Does Your Company’s Security Policy Address These Seven Points?
Data breaches and ransomware attacks have become more prevalent than ever, with almost 7 billion records breached in the past two years. Many cybersecurity issues still involve basic, fundamental security missteps, which directly or indirectly lead to these incidents. These attacks can be reduced by establishing clear security guidelines and providing training for your employees. Implementing these key components in your security and disaster recovery plans will help your organization’s network combat attacks.
Here are some points to address as part of your company security policy:
Emphasize the Importance of Security
It’s important to instill that security is everyone’s responsibility. Employees should be told why cybersecurity is important and the potential risks should be explained in detail. If data is lost or stolen it most likely will negatively affect the individuals involved, as well as severely jeopardize the company. If the company systems are infected with malware, this could hamper the efficiency of the organization.
Ask employees to take an active role in security by reporting suspicious activity to their IT administrator. If employees become aware of an error, even after it has happened, reporting it to IT means something can still be done to minimize the damage. Cybersecurity is a matter that concerns everyone in the organization, and each employee needs to take an active role in contributing to the company’s security.
Secure Computers and Devices
When employees leave their desks, they should lock their screens or log out to prevent any unauthorized access. Laptops and cellphones should also be physically locked when not in use.
Advise employees that stolen devices can be an entry point for attackers to gain access to confidential data and that employees must immediately report lost or stolen devices. In many cases your IT department will be able to remotely wipe a lost device in order to protect data on the device.
When using portable devices such as mobile phones and laptops, passwords must be set to limit access. This includes any personal devices that employees may utilize for work under a bring your own device (BYOD) policy.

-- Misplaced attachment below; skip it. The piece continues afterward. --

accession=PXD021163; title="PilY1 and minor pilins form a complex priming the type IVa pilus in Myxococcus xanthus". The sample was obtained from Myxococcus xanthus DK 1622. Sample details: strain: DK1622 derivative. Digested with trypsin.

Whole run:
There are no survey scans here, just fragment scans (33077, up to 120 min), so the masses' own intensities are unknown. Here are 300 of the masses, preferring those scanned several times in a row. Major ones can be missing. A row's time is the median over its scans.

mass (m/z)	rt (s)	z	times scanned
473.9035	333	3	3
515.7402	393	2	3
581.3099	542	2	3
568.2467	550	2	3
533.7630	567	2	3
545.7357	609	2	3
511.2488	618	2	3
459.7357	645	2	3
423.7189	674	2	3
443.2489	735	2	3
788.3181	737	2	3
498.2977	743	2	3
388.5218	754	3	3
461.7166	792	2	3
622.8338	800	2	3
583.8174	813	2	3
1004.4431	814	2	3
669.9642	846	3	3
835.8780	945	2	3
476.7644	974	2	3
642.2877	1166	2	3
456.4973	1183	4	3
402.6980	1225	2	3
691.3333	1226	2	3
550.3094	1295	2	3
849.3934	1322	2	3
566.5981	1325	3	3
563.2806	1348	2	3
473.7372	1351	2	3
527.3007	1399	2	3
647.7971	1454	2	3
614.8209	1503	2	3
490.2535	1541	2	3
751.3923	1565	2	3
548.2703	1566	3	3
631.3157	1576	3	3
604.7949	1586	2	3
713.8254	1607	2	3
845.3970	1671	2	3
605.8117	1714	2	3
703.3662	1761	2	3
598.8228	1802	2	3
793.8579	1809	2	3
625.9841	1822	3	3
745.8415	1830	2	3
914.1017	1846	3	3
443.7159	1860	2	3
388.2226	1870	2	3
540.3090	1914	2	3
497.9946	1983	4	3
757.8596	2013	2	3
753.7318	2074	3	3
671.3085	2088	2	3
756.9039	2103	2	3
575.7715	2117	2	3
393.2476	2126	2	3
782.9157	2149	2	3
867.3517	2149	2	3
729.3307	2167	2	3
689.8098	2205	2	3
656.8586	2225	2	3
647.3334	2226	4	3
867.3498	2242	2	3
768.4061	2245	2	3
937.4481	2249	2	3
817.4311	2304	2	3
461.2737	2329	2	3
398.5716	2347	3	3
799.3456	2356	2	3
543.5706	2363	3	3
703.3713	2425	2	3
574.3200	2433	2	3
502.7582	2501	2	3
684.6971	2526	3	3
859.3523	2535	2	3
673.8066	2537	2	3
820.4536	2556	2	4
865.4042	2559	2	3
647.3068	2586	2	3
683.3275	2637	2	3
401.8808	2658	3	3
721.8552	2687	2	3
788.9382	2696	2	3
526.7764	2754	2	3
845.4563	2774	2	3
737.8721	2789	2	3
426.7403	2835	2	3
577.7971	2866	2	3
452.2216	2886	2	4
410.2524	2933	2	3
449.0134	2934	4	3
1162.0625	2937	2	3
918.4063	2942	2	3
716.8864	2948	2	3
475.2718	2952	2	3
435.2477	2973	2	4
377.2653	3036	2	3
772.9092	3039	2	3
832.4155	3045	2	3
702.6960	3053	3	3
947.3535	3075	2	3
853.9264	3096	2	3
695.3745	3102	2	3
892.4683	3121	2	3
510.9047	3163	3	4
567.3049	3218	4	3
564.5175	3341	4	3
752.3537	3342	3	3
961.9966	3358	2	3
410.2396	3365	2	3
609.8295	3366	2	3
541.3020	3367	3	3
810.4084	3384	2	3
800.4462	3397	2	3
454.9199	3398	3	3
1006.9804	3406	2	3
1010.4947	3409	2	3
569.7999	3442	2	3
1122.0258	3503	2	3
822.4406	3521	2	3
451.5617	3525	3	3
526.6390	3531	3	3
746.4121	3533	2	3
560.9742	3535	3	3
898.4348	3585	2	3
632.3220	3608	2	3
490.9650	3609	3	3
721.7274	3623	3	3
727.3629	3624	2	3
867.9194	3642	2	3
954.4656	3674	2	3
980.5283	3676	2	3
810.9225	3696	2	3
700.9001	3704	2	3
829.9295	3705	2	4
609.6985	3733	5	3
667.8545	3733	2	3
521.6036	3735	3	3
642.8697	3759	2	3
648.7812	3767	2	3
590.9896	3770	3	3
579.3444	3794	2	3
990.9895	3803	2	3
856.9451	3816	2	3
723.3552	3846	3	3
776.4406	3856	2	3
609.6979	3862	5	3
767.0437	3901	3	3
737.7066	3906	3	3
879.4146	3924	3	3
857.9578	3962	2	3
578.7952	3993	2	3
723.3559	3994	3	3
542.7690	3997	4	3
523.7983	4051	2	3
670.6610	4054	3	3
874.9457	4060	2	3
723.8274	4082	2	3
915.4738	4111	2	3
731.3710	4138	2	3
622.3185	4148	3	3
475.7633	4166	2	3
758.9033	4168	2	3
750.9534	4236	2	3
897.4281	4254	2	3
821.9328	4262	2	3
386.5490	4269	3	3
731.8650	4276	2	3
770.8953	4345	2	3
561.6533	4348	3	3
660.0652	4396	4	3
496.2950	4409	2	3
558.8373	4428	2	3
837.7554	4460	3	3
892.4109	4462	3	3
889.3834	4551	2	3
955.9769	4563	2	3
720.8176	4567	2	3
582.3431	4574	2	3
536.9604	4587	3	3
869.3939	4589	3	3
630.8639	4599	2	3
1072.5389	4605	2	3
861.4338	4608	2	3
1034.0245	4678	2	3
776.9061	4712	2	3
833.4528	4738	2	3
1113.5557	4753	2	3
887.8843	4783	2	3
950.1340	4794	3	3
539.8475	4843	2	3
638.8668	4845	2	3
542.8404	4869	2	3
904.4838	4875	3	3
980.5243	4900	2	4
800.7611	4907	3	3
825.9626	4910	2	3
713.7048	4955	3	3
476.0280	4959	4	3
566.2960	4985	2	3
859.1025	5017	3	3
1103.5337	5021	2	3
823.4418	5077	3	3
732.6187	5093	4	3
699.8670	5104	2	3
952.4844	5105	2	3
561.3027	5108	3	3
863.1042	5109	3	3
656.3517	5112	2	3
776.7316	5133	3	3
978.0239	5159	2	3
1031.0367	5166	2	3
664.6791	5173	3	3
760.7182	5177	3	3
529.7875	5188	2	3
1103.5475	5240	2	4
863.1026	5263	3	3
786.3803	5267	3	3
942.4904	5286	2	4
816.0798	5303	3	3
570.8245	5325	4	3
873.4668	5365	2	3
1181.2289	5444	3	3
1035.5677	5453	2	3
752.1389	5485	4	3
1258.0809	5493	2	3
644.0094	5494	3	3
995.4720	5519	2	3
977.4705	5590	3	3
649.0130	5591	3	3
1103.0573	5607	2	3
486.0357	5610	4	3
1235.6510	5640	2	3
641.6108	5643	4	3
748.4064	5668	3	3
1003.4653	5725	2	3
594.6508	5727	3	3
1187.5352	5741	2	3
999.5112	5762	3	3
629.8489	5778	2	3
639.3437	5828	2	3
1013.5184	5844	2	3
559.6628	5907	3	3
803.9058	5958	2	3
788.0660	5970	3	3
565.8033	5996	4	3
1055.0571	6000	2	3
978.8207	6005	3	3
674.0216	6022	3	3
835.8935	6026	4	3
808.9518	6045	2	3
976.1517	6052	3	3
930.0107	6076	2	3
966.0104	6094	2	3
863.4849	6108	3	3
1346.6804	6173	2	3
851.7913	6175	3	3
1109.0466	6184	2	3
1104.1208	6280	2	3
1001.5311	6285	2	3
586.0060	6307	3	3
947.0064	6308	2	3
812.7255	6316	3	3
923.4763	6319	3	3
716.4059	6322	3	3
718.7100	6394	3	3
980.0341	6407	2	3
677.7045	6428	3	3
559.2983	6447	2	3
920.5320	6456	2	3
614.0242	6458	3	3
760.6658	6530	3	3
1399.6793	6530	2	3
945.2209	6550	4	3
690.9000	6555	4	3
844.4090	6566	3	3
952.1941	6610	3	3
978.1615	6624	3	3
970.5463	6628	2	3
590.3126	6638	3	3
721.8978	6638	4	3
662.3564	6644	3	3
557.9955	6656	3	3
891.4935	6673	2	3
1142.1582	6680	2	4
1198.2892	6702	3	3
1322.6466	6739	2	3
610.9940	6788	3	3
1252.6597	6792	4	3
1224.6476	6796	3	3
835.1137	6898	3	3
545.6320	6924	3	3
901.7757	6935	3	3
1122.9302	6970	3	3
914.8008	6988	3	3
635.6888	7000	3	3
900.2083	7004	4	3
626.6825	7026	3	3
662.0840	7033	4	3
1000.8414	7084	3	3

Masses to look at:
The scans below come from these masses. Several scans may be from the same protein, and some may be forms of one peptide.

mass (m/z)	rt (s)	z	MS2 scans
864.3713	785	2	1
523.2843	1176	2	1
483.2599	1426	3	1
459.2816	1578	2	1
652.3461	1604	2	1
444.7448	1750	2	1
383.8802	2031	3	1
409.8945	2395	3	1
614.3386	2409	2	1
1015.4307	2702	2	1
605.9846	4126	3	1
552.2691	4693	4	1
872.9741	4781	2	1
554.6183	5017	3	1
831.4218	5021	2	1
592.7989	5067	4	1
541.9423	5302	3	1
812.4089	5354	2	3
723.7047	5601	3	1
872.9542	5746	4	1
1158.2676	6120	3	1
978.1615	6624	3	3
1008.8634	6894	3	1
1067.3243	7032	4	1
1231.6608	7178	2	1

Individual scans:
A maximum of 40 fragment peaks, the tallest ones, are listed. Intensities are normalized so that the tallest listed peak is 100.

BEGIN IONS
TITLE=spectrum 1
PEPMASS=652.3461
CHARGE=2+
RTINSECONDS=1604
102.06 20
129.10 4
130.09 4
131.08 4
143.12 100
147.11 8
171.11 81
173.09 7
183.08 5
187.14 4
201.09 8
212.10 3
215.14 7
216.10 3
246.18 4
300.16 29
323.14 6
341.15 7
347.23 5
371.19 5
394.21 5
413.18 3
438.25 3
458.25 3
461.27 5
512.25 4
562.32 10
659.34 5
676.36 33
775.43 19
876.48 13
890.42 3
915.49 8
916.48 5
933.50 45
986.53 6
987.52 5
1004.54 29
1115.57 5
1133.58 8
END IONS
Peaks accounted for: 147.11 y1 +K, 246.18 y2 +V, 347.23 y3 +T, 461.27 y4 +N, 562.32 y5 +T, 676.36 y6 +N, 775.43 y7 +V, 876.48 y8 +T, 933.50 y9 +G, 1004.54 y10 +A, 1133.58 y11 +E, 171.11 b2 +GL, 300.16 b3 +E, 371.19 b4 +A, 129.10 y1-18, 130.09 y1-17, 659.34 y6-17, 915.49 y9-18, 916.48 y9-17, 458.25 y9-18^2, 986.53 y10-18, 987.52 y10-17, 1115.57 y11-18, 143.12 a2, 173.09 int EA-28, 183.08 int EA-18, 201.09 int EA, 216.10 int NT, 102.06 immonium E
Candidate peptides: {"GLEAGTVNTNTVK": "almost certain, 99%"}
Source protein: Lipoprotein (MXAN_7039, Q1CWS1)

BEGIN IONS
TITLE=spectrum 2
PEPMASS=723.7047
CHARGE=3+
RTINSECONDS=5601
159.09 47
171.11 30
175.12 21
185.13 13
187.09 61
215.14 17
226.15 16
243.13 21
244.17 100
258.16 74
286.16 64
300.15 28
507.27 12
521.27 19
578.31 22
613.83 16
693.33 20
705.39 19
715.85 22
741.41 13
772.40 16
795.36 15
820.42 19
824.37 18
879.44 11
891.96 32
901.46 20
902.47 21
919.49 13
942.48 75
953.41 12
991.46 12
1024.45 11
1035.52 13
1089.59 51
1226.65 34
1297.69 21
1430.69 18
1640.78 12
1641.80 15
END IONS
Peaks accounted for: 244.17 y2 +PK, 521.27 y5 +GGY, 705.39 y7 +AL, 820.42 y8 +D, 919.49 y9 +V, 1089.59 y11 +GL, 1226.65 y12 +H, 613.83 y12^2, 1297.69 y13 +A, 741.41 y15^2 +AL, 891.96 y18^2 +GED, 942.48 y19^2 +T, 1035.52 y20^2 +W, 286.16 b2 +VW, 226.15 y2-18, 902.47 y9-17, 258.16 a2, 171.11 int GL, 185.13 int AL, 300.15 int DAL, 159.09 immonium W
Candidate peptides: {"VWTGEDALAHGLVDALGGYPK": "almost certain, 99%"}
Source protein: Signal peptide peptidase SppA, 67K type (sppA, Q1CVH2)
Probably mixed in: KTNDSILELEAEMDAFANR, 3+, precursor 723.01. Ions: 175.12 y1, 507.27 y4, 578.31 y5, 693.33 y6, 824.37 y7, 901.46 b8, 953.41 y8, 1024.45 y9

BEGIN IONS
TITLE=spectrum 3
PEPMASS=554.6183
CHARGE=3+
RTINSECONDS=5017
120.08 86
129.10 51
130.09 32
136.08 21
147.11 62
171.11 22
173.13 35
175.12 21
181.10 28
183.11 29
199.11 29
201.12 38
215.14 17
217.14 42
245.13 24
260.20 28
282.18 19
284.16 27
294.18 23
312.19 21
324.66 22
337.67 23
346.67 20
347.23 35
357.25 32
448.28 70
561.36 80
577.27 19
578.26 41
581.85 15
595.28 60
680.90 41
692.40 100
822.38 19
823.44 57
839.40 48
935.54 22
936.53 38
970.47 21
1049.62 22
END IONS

Teach Effective Password Management
Passwords can make or break a company’s cybersecurity system. Include guidelines on password requirements. “Safe” passwords should be 9 characters or more and include an upper-case letter, lower-case letter, number, and symbol. Be sure to educate employees about how to store their passwords, how to share passwords (when that is needed), and how often to update passwords. Warn employees not to use the same password for multiple programs or sites.
Keep Systems and Programs Updated
Stress the importance of consistently updating operating systems, antivirus software, web browsers, and other programs. Encourage employees to set up alerts for new software updates or turn on automatic updating. Explain that these updates help keep your network safer and often fix security vulnerabilities.
The recent Meltdown and Spectre flaws are great examples as to why updates are important. Patches for these flaws have been pushed out via updates, and anyone who has not updated is at risk.
Protect Sensitive Information
Attackers are often looking for confidential data such as credit card numbers, customer names, email addresses, and social security numbers. When sending this information outside of the organization, it is important that take appropriate safety measures. Sensitive files should be sent through a secure system that uses encryption, not simply emailed.
Be Wary of Phishing and Whaling
Describe the different kinds of phishing emails and scams that employees can be presented with and how to spot them. Employees should never open attachments or links from suspicious senders. If an employee is unsure about the safety of an email, they should contact their IT administrator. Scams can also be executed over the phone, so warn employees about people calling and asking for confidential company information.
Employees should be wary of any email that looks out of the ordinary, even if it looks like an internal email sent by another employee. One common way that companies have been targeted is through what’s referred to as ‘whaling’. Whaling is when someone sends an email that appears to be from an employee, often a member of senior management, in order to try to gain access to sensitive information. Again, if a team member sees this type of scam, they should alert their IT administrators right away.
Limit and Enforce Access
The more exposure your data has, the more at risk it is. Your IT administrators should work with management to put rules in place that allow users limited access that is pertinent to their role. Enforcing a system of checks and balances is part of a foundation for good security.
ImagIT Solutions is a network engineering company that provides comprehensive IT services for channel partners, managed service providers and enterprise businesses with multiple locations. ImagIT was founded with the goal of providing comprehensive, IT services for multi-site organizations. Built on providing exceptional customer service with the most trusted technicians in the field, we continue to grow with our clients and expand internationally. Our team of 400 expert engineers and full PMO are ready to take on any type of networking engagement! Whether its proactive support, an emergency call, long-term projects or ongoing break-fix services, ImagIT will deliver a solution that is customized to best fit your organization.